Miss Franchise: ‘Look at that hussy
Miss Federation – but that’s the way with all men’
Western Mail 16 June 1899
Upon its establishment, the Commonwealth government introduced revolutionary social legislation, which improved the lives of many Australians. In 1904, the Commonwealth government established the Conciliation and Arbitration Court to resolve disputes between workers and employers.
This was at a time when many Australians had to work long hours and endure dangerous working conditions, while often receiving poor pay in return.
The bill did bring about a growth in trade unions, membership tripled between 1906 and 1911. Difficult strikes continued at places such as Broken Hill but one result of the legislation was the‘The Harvester judgement‘ - 1907. It established a basic wage based on the needs of a family, as the man’s income was seen as the family wage.
It was in turn tied to policies and Acts such as the Tariff Act that offered protection to businesses that offered a fair and reasonable wage.
Prior to Federation, welfare for the aged and disabled was the responsibility of the colonies but it usually fell to charities and family members. As the aged population began to increase and the 1890s depression hit, many realised that the government needed to take control of the welfare of the aging population.
In 1900, New South Wales passed the Old-Aged Pensions Act 1900 (NSW) which provided payment of £26 ($52) per year to eligible residents over 65 years old. After Federation was reached in 1901, the Commonwealth passed the Invalid and Old Aged Pensions Act 1908 (Cth). It initially paid an aged pension of £26 to those over 65 years, who had lived in the Commonwealth for more than 25 years, were of good character and passed means and assets tests.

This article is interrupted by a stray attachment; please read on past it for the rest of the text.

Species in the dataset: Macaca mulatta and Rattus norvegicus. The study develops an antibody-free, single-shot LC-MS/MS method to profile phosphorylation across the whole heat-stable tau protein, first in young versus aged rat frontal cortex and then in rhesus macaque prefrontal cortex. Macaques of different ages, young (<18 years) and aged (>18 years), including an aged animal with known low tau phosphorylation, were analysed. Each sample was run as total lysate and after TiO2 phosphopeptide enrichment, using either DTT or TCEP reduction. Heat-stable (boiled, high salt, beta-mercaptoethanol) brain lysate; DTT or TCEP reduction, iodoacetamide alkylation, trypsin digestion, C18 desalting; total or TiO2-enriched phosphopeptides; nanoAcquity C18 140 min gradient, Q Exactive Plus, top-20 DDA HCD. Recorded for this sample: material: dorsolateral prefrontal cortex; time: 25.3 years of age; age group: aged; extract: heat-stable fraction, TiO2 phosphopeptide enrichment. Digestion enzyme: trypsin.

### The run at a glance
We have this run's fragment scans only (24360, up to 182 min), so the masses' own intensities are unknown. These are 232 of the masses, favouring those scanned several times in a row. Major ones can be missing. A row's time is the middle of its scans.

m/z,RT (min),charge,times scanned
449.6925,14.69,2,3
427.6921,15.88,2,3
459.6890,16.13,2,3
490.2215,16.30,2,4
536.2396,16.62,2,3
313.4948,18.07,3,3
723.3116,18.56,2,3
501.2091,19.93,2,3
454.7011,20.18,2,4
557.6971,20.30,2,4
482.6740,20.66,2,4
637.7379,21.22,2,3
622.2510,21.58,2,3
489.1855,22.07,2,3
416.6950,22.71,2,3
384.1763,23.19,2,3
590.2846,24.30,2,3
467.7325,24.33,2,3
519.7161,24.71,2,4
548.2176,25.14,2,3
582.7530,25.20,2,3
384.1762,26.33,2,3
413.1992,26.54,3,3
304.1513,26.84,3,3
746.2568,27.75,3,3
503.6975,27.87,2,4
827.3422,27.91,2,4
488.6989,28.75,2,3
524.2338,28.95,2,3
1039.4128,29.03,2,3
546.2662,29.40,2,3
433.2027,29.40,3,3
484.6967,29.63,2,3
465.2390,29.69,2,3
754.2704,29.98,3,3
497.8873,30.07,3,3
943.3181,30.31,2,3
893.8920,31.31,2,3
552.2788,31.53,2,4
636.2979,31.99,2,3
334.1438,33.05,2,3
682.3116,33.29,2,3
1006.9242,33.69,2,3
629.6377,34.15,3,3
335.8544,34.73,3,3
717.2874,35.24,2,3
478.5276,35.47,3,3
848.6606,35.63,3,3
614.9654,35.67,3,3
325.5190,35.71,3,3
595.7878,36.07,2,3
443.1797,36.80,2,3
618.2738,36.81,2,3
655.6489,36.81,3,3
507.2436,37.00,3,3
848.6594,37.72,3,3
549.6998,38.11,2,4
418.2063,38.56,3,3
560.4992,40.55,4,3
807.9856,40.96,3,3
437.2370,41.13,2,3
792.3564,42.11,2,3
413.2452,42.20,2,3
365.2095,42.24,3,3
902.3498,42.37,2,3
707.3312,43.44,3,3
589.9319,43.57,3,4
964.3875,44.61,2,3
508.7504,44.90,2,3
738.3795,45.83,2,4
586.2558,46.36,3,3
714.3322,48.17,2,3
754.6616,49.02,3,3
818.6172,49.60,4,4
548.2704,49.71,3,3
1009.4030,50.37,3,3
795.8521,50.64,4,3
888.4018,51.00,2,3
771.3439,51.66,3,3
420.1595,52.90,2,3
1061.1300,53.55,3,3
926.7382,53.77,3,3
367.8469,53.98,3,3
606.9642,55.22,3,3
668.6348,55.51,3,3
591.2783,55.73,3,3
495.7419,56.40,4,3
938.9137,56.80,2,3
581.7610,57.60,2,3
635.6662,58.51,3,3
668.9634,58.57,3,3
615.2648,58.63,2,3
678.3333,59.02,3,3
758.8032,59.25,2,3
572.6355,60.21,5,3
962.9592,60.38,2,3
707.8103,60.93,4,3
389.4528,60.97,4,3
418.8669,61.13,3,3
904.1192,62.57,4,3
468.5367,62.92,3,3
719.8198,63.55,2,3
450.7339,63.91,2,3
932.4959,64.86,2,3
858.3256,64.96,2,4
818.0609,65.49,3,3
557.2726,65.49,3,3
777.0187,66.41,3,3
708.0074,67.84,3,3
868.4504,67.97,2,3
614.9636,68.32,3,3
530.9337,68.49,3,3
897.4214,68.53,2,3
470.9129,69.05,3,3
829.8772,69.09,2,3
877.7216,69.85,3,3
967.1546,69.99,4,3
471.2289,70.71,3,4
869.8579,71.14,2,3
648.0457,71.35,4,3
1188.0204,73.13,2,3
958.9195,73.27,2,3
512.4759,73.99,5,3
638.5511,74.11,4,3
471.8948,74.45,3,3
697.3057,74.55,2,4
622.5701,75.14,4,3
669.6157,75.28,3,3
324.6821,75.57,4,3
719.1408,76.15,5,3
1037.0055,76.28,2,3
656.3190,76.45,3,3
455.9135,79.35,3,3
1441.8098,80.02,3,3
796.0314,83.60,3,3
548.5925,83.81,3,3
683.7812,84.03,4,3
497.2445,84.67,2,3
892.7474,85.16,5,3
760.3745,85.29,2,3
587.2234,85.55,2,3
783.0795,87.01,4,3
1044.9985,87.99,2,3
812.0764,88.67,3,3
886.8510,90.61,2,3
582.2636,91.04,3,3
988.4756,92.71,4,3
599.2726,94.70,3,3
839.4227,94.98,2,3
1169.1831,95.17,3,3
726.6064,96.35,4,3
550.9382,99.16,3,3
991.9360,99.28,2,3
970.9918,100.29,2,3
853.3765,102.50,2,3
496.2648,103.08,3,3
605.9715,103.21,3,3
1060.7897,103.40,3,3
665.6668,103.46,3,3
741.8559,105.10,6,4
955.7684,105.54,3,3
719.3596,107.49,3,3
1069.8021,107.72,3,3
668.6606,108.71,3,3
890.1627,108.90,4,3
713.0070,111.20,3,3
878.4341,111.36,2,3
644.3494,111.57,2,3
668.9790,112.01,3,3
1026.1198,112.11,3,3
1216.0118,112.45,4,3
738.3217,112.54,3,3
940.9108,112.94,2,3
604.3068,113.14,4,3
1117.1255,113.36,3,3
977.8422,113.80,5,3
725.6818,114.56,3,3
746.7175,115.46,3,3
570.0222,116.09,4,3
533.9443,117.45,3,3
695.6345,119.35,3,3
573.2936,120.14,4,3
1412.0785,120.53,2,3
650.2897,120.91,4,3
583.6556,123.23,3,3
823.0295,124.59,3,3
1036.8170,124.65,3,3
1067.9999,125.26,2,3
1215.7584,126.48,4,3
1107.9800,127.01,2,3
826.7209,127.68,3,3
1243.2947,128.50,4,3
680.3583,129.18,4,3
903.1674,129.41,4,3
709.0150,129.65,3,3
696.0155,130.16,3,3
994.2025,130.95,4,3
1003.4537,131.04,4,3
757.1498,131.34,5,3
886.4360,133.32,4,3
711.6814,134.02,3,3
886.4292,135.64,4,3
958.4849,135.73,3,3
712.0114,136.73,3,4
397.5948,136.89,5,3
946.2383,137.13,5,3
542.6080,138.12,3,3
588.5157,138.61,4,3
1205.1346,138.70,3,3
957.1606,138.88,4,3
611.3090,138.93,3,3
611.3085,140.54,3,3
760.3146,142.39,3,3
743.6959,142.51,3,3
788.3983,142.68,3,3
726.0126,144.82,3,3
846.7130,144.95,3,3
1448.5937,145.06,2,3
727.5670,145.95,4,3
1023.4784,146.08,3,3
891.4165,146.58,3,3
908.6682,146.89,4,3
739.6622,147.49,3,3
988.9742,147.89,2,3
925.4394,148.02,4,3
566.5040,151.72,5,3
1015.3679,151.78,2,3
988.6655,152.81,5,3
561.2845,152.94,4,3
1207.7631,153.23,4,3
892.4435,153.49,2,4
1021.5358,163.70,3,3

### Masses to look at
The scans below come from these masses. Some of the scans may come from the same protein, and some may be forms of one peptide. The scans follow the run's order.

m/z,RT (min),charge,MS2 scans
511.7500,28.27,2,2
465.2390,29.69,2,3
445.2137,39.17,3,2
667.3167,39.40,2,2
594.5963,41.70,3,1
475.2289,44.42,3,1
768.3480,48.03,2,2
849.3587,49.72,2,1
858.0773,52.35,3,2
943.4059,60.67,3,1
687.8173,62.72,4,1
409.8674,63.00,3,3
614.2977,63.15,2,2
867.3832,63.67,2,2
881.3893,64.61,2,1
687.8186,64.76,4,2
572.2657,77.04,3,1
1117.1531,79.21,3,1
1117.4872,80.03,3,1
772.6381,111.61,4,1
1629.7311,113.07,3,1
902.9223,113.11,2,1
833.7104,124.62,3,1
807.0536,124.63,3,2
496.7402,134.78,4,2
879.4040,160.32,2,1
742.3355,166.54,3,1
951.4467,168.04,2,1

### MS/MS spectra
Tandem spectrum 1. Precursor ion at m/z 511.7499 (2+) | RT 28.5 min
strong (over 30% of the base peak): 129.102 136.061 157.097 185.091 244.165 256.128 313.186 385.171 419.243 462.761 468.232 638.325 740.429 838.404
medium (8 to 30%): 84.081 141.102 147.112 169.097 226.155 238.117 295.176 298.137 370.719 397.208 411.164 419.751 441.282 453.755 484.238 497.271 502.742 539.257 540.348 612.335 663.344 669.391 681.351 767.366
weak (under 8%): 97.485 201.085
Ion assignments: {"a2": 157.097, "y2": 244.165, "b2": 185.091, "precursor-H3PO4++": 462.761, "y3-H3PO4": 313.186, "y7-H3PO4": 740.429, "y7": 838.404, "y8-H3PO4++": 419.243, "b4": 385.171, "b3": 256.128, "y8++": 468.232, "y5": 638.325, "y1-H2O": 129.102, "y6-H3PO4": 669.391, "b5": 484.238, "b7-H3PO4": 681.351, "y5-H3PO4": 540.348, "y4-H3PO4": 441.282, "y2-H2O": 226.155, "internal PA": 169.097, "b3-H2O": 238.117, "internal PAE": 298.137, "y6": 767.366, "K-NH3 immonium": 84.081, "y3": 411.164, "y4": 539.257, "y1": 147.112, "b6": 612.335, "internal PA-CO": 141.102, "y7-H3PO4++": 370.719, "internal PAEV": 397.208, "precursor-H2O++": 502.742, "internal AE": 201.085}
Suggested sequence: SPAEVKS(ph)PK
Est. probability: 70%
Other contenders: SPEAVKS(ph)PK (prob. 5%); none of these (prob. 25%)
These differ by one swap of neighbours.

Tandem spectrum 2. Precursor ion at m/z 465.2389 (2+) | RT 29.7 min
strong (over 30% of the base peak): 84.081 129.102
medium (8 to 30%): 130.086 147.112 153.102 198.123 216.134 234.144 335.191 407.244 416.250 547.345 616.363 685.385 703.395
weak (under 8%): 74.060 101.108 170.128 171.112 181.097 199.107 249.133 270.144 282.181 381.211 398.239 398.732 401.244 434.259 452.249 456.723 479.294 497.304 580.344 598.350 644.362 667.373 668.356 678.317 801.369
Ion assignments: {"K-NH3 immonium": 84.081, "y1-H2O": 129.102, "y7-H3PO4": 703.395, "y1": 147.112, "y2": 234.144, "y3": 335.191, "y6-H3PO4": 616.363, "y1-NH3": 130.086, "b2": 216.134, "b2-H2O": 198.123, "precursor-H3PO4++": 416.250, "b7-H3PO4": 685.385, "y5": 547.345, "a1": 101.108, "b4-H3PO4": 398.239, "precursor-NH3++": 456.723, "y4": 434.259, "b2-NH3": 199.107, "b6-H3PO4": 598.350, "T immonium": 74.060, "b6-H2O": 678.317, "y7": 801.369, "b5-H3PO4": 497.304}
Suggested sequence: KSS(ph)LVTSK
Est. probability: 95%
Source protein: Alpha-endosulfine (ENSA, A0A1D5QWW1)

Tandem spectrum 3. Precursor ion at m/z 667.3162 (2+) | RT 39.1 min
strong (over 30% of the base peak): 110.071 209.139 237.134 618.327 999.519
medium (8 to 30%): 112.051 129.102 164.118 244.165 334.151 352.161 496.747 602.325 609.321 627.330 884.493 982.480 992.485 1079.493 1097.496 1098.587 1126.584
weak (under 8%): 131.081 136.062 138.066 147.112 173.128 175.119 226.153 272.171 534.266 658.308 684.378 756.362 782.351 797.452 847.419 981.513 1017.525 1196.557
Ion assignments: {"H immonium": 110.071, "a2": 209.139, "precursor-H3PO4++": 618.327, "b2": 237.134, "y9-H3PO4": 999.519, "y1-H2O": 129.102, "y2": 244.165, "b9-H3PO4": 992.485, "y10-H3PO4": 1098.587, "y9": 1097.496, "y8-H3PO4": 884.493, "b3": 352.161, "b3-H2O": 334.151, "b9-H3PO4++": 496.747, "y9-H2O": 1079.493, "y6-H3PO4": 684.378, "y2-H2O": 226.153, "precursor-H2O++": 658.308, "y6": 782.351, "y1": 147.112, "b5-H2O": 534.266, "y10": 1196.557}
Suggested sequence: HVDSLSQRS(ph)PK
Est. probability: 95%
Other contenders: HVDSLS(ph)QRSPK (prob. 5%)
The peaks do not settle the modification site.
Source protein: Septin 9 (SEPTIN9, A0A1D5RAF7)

The disability pension came into effect in 1910 and paid those over 16 years who were totally and permanently incapacitated to work, the same amount as the aged pension. Like the aged pension, recipients were also subject to means and assets testing, and residency requirements (but only of five years). Both pensions could not be claimed by non-residents, the Indigenous peoples of Australia, Asians and Indigenous peoples from the Pacific Islands, New Zealand and Africa.
Claude Marquet, 1908 in The Worker
Claude Marquet, the leading left wing cartoonist of his day, drew this cartoon for the Worker. It appeared in the year that Alfred Deakin's Protectionist government, which held office with Labor support, introduced legislation for old age pensions. The cartoon pits the left's classic villain, the Fat Man representing capitalism, against the tall, sturdy labourer representing a confident new Australia.
Courtesy: State Library of Queensland (152196)
The Maternity Allowance Scheme, introduced across Australia in 1912, provided a lump sum payment of £5 (four weeks average wages) to a mother upon the birth of her child. Payment of this allowance was legislated by the Maternity Allowance Act 1912 (Commonwealth) but, unfortunately, eligibility for this allowance was restricted to "…women, other than 'Asiatics' or 'Aboriginal natives' of Australia, Papua or the Islands of the Pacific, who were residents or who intended to settle in Australia".
Source: Commonwealth of Australia, Department of Families, Housing, Community Service and Indigenous Affairs, 2006, Occasional Paper 12: Maternity Allowance, viewed 24 November 2008, <http://www.facsia.gov.au/research/op12/sec4.htm>.
This Act stressed that it was a woman’s duty ‘to be a wife and mother’. The growth of population was seen as vital to defence. Unusually for this time the allowance was given to single mothers as well.